Chemical Links to Stress

in Danger

Adrenaline surges through your body in response to our inherited 'fight or flight' mechanism that automatically comes into play when we are faced with danger. Real danger from a burglary or imagined danger from losing a loved one both have the same effect on your body. A whole network of chemical connections comes into play and set off bodily changes that we associate with stress. Your body is instinctively trying to help you cope with danger, and you need to know more about how it does that if you want to cope with your stress.

We have no control over our autonomic nervous system which governs this reflex. WE never have to do anything to keep breathing and our heart beating because this involuntary system is doing it automatically. We don't have to think about breathing - it is automatic.

The autonomic nervous system has two parts; the sympathetic and the parasympathetic nerves and they have totally different and opposite actions. When we are alarmed our heart rate speeds up and that is the sympathetic nerves in action, and when you are calming down it is the parasympathetic nerves which slow the heart rate to it's normal level.

It is the balance between these two nerves that indicates how you respond to a stressful situation response to danger is governed by these two nerves and.

The body's response: When you face danger the sympathetic nervous system goes immediately into action and stimulates your adrenal glands to secret more of the hormones adrenalin and cortisol. This activity diverts all your other bodily activity away from everyday functions like digestion and directs all its efforts into your muscles so you are ready to run, or stand and fight.

To give you more much-needed energy, the amounts of fat and glucose circulating in the blood are increased and your breath becomes more rapid in order to draw in more oxygen. You may well have noticed a clear physical sign of stress when you go pale. This is because the blood is literally drained away and sent to areas where it is more needed. You can also probably hear your heart thumping as both your blood pressure and heart rate skyrocket.

This rapid increase in hormonal and nervous system activity can also cause diarrhea or nausea and the mouth to become dry as the saliva glands reduce their non-essential output. Other changes also occur in our sweat glands as they increase production, so you may experience a 'cold sweat' on your skin. When in danger the senses we need are sharpened, so our hearing becomes more acute and our pupils expand to take in as much light as possible so we can see the situation more clearly.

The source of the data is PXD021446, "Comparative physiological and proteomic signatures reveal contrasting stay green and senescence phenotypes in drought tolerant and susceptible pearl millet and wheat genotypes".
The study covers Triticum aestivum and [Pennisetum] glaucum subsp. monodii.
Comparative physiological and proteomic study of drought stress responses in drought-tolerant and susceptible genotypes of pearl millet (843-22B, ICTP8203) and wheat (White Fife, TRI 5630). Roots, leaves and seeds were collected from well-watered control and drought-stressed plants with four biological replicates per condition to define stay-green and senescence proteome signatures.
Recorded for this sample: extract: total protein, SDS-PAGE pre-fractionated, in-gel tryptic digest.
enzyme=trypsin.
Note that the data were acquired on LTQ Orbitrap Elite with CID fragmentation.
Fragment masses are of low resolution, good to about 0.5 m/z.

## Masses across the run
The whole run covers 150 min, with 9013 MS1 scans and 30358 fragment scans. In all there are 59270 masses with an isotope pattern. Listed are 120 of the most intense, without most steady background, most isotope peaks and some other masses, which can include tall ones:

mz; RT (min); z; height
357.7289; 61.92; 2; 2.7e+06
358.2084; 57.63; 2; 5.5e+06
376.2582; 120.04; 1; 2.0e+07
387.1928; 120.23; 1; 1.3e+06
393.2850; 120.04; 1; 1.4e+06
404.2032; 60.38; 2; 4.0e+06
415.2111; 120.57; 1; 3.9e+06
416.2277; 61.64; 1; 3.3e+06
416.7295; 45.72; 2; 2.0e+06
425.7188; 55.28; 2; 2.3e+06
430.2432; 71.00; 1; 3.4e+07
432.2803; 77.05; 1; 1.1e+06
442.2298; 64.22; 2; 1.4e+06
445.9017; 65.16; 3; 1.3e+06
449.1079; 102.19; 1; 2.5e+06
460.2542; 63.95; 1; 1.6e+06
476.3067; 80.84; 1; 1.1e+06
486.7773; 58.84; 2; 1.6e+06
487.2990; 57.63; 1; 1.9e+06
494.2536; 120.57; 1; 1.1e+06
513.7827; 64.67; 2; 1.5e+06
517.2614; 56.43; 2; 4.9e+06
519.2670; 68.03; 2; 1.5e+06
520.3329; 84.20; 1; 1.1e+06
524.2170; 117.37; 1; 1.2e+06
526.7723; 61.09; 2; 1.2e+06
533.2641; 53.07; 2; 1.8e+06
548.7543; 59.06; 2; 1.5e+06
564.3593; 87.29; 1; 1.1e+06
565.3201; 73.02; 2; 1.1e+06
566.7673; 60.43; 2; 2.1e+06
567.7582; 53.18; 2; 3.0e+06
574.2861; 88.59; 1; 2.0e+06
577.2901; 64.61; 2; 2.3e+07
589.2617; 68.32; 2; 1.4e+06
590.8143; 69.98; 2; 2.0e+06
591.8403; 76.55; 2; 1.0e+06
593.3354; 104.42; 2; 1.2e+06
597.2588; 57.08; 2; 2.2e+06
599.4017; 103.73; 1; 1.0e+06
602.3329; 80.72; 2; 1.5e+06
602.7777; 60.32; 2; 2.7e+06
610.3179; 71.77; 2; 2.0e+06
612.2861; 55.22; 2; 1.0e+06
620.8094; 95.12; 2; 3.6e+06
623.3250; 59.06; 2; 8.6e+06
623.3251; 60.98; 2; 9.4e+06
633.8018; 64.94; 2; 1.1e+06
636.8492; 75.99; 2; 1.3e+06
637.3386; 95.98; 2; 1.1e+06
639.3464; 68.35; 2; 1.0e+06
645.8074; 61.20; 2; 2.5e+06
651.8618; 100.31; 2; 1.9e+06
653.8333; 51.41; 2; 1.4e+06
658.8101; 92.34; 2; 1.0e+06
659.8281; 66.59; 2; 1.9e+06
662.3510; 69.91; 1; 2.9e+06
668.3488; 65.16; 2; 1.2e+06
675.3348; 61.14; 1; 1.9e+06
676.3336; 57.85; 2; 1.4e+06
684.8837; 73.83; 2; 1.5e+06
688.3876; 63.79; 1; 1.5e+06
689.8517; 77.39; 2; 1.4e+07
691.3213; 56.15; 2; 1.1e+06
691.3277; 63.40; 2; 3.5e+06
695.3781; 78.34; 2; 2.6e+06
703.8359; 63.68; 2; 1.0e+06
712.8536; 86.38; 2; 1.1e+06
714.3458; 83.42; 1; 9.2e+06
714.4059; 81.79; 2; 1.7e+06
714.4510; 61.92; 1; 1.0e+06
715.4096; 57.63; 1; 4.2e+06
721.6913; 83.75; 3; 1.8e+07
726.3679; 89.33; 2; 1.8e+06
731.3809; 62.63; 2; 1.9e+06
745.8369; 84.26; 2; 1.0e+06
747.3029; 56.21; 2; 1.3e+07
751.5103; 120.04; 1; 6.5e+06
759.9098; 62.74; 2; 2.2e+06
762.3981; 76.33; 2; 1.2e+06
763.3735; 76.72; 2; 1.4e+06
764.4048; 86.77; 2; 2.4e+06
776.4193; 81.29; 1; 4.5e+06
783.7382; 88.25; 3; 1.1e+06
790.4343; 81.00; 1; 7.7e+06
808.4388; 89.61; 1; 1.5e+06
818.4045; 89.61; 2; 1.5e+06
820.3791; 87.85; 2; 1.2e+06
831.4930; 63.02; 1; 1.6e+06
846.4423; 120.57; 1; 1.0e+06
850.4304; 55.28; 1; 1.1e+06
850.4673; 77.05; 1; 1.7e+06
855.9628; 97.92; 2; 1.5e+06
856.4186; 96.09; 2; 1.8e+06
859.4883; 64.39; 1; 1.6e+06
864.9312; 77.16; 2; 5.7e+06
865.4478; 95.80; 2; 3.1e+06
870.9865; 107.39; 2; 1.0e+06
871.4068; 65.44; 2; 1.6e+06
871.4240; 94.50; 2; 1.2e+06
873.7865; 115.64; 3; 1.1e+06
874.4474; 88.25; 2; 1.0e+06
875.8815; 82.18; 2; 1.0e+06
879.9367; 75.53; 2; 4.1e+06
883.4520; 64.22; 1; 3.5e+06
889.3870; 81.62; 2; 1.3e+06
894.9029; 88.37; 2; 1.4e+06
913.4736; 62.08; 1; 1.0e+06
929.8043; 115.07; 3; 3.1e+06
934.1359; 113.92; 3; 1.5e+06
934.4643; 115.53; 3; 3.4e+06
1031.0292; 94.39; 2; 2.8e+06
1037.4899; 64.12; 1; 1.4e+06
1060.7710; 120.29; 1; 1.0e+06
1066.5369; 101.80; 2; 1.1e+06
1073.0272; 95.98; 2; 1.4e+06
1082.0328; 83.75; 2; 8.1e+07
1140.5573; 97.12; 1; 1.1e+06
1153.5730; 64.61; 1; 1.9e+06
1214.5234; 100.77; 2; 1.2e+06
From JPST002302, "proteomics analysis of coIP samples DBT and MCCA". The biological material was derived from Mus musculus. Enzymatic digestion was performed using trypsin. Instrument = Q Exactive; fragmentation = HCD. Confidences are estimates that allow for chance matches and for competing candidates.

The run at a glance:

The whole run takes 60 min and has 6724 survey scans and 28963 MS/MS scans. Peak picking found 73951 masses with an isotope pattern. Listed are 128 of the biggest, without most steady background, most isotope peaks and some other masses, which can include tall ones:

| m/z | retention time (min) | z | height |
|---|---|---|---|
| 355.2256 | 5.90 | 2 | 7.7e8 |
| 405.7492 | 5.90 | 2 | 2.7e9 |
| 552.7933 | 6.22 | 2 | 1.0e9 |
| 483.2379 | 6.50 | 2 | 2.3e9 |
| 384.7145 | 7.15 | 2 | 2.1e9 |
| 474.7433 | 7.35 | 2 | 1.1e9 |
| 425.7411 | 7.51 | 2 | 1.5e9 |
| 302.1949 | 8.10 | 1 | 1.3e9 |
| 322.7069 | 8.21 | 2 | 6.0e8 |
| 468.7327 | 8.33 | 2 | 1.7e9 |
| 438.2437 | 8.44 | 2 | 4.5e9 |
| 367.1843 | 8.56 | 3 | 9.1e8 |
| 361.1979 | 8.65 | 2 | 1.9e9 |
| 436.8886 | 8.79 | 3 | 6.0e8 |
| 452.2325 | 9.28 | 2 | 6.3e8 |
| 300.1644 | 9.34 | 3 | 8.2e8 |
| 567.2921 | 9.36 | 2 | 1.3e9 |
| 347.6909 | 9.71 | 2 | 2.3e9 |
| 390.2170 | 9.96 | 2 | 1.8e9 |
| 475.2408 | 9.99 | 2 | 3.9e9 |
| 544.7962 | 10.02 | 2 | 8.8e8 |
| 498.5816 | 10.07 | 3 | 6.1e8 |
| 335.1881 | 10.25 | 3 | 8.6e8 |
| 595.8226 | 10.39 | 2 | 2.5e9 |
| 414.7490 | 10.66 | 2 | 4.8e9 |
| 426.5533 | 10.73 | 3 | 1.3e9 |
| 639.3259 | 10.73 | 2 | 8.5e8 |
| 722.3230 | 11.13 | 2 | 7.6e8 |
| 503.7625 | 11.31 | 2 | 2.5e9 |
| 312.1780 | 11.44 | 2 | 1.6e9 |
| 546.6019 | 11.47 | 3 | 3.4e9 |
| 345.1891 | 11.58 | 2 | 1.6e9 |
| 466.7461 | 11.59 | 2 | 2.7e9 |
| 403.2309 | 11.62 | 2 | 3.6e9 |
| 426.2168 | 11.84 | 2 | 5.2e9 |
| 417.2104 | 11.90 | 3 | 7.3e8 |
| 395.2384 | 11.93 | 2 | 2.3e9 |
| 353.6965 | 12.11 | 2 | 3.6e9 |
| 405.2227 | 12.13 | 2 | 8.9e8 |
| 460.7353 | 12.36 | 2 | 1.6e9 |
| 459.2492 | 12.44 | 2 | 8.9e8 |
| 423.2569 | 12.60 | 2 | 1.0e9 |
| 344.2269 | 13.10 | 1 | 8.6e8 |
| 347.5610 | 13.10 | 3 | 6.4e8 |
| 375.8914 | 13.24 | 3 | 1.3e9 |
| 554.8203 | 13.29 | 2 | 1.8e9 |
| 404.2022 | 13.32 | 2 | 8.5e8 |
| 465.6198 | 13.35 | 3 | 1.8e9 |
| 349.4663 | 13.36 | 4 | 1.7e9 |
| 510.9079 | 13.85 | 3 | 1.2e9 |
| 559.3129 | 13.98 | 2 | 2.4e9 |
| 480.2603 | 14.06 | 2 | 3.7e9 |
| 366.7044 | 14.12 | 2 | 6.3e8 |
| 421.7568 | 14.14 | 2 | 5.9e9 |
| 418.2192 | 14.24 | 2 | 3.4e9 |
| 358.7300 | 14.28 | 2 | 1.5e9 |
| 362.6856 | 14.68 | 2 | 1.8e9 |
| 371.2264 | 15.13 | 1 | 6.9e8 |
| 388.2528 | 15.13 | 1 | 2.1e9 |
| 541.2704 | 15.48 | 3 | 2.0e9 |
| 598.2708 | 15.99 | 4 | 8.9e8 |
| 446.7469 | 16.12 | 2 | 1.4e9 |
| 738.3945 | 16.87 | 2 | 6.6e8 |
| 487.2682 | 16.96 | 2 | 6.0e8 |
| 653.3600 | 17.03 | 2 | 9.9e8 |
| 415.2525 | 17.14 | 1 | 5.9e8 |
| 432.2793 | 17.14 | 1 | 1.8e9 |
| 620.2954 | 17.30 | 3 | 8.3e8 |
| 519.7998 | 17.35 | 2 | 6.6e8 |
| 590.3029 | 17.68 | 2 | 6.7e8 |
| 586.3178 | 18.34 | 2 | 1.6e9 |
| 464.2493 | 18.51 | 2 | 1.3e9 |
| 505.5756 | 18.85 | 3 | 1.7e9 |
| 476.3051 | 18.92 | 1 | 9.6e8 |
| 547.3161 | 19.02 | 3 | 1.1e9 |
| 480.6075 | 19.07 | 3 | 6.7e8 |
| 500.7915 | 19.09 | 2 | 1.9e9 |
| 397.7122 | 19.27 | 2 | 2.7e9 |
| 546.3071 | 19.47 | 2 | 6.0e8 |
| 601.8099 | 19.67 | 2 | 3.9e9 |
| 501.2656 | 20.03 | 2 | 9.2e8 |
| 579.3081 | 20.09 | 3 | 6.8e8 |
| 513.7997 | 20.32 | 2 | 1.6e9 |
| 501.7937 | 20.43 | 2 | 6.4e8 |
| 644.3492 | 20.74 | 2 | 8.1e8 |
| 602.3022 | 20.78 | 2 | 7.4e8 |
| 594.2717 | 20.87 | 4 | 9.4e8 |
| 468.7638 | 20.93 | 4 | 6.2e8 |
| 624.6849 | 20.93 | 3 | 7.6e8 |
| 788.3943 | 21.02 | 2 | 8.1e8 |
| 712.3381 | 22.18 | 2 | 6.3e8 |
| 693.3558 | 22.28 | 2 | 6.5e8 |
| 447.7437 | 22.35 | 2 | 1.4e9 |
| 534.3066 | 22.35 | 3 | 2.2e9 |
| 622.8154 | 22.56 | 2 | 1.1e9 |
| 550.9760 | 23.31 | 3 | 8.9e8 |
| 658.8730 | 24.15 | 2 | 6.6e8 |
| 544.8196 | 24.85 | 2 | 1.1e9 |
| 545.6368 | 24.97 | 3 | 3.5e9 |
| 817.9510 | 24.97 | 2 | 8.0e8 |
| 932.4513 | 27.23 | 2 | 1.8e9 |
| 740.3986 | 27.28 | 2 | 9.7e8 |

When in a dangerous situation there is always the possibility of injury and so the body prepares itself for the worst by releasing endorphins from the adrenal and pituitary glands as well as the brain to help us deal with any potential pain. Endorphins act like strong painkillers to reduce feeling in the inured area, and also help the blood clot faster so as to speed up the healing process.

All these are excellent defense mechanisms when faced with a serious threat, but unfortunately they arise just the same whether your life is under attack or someone has trodden on your foot in a lift. There is no regulator, and as we rarely encounter life threatening attacks, if we are frequently responding on this level then our body literally becomes exhausted. Plus our hormonal balance is upset by having to throw in all its reserves all of the time. When we are stressed this is what we are doing and why those under constant stress feel so tired and drained.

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Anna Rushton has 1 articles online

Of course there are other factors that come into play, and I will examine options and ways of dealing with it in other articles on stress. Anna is an inspirational author and speaker on health, personal development and creativity. Her practical ebook on stress management has been praised by clients, readers and health professionals. More details at Free email newsletters and resources on her main website plus details of her creative coaching, ghostwriting and her own books to enjoy.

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Chemical Links to Stress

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This article was published on 2010/03/28